China today referred to the 1890 UK-China treaty which it claims demarcated the Sikkim sector of the Sino-Indian border as it urged New Delhi to abide by its provisions, a day after Defence Minister Nirmala Sitharaman made her maiden visit to the Nathu La post.
China today referred to the 1890 UK-China treaty which it claims demarcated the Sikkim sector of the Sino-Indian border as it urged New Delhi to abide by its provisions, a day after Defence Minister Nirmala Sitharaman made her maiden visit to the Nathu La post. Reacting to Sitharaman’s visit to the area, the Chinese foreign ministry today said “the Sikkim section of the China- India border has been demarcated by the historical boundary”.
“It is the best testimony to this fact. We urge the Indian side to face the facts, abide by the provisions of the historic boundary treaty and the relevant agreement of the parties, and work together with the Chinese side to maintain peace and tranquillity in the border areas,” it said in a written response to PTI, to a query about Sitharaman’s visit.
The ministry did not directly name the 1890 Britain-China treaty which Beijing often referred to during the Dokalam standoff stating that it has defined the Sikkim section of the boundary with Tibet, therefore the border in that area has been settled. Sitharaman yesterday visited the Nathu La area on the Sino-Indian border and interacted with Army and Indo-Tibetan Border Police officials.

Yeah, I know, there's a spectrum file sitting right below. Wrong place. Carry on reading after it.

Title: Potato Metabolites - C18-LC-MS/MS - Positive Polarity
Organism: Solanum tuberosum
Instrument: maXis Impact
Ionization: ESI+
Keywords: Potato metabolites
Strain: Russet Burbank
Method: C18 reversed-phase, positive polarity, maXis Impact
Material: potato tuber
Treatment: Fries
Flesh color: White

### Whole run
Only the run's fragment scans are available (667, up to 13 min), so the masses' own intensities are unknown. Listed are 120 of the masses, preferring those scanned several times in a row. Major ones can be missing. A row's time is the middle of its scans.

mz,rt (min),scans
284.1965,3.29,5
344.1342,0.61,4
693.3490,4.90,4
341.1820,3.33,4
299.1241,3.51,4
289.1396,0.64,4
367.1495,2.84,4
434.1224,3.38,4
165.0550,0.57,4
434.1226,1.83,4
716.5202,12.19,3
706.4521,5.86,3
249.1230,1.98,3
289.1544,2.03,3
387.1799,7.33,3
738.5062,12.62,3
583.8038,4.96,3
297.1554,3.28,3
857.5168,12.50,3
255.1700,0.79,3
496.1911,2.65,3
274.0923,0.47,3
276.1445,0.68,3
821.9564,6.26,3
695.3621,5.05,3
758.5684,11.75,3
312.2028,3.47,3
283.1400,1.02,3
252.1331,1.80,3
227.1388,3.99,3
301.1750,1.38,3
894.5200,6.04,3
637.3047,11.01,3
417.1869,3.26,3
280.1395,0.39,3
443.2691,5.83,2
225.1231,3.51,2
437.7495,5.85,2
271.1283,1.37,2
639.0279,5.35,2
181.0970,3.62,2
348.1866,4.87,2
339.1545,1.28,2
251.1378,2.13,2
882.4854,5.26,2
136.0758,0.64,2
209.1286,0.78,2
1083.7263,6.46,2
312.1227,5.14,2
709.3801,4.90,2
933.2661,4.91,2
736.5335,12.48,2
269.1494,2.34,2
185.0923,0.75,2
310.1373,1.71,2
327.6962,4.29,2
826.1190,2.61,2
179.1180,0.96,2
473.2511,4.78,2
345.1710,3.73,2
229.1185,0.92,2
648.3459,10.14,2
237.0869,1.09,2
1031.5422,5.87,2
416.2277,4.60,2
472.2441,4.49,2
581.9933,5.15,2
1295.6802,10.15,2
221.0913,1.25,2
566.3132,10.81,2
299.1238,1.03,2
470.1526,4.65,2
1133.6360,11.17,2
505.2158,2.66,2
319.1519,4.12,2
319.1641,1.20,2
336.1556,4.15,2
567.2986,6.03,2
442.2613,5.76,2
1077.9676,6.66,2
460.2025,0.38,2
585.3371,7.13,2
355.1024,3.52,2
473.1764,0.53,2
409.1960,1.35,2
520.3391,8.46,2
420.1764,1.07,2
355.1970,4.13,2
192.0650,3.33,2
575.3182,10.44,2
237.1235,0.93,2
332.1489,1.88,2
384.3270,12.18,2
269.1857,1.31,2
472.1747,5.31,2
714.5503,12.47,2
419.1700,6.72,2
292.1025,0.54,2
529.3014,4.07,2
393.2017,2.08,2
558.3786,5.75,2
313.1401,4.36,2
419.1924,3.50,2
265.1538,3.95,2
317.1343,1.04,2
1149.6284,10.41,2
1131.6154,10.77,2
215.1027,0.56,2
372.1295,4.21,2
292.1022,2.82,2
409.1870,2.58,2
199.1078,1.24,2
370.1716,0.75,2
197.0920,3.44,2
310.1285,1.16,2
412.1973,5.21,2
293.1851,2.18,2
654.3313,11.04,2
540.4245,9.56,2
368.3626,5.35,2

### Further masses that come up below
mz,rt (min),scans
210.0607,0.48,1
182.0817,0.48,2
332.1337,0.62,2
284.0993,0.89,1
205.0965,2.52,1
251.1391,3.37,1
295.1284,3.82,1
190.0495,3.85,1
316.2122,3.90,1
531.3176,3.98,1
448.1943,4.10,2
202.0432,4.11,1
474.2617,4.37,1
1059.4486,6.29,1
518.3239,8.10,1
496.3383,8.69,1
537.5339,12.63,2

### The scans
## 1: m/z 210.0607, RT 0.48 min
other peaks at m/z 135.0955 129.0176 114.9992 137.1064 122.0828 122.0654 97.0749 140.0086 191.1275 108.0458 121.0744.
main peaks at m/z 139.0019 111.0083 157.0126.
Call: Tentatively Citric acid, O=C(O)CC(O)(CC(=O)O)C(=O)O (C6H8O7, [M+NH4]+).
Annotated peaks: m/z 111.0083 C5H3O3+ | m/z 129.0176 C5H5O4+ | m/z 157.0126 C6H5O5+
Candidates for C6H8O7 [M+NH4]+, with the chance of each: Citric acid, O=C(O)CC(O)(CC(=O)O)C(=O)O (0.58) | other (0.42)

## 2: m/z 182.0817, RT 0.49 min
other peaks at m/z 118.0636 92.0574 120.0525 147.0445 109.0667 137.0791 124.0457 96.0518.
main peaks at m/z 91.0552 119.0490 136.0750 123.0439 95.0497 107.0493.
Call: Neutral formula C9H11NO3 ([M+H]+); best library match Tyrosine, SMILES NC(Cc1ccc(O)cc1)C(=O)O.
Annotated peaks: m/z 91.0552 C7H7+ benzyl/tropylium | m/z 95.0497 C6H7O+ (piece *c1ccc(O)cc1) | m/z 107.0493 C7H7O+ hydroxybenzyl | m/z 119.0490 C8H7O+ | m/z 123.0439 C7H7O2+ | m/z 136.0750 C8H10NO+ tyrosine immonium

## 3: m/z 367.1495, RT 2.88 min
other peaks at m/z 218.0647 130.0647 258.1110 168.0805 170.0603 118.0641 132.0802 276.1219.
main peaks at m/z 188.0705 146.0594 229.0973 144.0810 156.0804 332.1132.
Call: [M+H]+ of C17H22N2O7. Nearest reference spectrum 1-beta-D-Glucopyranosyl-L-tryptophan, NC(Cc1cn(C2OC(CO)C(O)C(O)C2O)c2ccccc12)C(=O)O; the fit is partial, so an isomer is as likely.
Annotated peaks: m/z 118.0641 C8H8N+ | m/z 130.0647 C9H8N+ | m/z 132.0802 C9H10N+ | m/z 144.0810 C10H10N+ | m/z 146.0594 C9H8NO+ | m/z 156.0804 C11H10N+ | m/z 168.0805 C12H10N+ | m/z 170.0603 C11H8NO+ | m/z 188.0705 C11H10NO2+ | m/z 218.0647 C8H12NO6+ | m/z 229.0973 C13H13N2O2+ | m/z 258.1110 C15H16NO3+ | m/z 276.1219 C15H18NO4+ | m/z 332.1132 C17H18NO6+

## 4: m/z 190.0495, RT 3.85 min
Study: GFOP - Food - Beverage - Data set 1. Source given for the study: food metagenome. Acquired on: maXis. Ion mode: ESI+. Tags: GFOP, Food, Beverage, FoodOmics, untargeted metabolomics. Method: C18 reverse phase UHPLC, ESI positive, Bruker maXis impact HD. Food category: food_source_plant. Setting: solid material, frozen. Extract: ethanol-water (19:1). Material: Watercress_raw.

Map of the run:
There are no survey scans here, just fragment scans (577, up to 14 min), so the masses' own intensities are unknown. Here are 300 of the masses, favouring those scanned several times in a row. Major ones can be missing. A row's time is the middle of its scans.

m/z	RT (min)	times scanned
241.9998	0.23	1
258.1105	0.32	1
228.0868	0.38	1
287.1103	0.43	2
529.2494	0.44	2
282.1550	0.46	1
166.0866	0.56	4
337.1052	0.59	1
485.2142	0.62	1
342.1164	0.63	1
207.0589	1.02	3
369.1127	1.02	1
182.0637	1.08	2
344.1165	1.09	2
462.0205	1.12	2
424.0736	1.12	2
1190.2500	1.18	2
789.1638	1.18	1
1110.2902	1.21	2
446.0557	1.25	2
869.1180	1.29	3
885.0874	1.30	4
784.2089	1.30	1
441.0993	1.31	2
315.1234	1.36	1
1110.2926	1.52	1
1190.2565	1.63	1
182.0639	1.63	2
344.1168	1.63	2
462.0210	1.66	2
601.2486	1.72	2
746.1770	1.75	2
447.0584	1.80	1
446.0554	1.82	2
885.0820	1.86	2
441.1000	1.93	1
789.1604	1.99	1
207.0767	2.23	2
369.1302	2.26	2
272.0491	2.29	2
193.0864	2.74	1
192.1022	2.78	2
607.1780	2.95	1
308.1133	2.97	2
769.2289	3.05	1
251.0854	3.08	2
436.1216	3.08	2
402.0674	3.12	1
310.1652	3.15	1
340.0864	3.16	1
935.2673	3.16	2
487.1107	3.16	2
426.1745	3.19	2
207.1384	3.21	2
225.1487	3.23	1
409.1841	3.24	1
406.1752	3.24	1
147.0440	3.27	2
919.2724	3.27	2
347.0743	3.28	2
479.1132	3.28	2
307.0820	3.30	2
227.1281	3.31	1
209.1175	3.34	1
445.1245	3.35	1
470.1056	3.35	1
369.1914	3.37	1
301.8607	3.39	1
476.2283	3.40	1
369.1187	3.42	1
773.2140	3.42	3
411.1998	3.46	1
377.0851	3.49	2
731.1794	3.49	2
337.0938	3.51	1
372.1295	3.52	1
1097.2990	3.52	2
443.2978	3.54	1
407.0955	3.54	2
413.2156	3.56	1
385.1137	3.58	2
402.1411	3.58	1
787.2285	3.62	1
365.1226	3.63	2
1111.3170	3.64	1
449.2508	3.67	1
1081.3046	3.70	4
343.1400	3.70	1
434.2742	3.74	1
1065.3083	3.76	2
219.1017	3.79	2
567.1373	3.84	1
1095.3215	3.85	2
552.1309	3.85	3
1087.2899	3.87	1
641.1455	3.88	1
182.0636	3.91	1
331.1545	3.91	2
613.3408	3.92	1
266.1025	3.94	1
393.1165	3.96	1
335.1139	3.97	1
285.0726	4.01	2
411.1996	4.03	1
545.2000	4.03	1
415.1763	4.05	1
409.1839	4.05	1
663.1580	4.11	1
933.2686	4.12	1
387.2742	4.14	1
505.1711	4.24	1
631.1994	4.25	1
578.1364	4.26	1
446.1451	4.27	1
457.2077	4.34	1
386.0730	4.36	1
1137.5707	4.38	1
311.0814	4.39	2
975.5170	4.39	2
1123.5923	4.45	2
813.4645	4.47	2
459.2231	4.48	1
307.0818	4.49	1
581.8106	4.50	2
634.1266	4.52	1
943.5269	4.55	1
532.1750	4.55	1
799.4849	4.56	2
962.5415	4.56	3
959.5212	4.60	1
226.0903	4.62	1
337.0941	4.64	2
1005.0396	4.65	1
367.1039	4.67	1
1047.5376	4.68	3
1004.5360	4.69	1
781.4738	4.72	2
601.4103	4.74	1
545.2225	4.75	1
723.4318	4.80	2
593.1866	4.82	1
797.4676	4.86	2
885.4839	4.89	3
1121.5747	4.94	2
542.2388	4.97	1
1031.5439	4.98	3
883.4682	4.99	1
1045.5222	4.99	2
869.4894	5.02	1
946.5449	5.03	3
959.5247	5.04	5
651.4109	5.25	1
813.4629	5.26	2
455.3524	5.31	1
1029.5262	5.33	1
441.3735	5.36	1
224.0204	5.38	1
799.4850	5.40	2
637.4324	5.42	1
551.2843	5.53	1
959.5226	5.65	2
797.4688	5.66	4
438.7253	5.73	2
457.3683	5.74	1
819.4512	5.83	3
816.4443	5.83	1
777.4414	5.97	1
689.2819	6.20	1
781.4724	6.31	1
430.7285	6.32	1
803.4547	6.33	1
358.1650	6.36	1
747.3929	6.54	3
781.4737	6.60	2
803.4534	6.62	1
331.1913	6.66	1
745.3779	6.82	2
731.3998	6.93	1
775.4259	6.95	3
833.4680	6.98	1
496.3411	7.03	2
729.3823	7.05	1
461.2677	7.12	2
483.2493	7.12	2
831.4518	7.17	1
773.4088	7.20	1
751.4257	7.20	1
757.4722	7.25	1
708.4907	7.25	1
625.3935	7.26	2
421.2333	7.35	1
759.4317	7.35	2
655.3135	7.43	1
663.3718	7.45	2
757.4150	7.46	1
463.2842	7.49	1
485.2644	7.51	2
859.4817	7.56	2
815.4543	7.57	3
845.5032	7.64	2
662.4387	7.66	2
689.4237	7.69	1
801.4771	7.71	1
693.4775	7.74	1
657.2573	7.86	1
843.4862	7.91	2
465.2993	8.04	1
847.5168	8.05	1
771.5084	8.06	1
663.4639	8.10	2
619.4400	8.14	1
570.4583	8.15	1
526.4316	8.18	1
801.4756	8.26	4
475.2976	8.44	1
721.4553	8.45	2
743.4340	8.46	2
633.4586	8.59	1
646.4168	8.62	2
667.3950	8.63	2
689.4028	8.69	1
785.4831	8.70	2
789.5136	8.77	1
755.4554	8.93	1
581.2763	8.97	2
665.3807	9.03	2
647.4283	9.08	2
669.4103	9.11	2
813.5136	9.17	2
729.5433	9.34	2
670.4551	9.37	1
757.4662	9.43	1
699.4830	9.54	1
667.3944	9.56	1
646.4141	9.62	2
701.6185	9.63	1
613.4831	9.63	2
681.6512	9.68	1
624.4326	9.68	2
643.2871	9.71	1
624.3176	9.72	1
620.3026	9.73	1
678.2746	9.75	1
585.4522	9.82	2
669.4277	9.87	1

Nathu La is the last post separating the border between the Sikkim on the Indian side and Tibet on the Chinese side. Sitharaman’s trip was the first high level visit to the area after the 73-day standoff between Indian and Chinese troops at Dokalam in the Sikkim sector of the border which ended on August 28 following a mutual agreement between India and China.
Of the 3,488-km India-China border which stretches from Jammu and Kashmir to Arunachal Pradesh, a 220-km section falls in Sikkim. The two sides have so far held 19 rounds of Special Representatives’ talks to resolve the dispute.
The Dokalam standoff began on June 16 over the PLA’s plans to build a road in the area claimed by Bhutan after which Indian troops intervened to stop the construction as it posed a security risk to the ‘Chicken’s Neck’ – the narrow corridor connecting India with its northeastern states. China, which earlier opened the Nathu La route for Indian pilgrims to visit Kailash and Manasarovar, closed it after the Dokalam standoff and is yet to reopen it.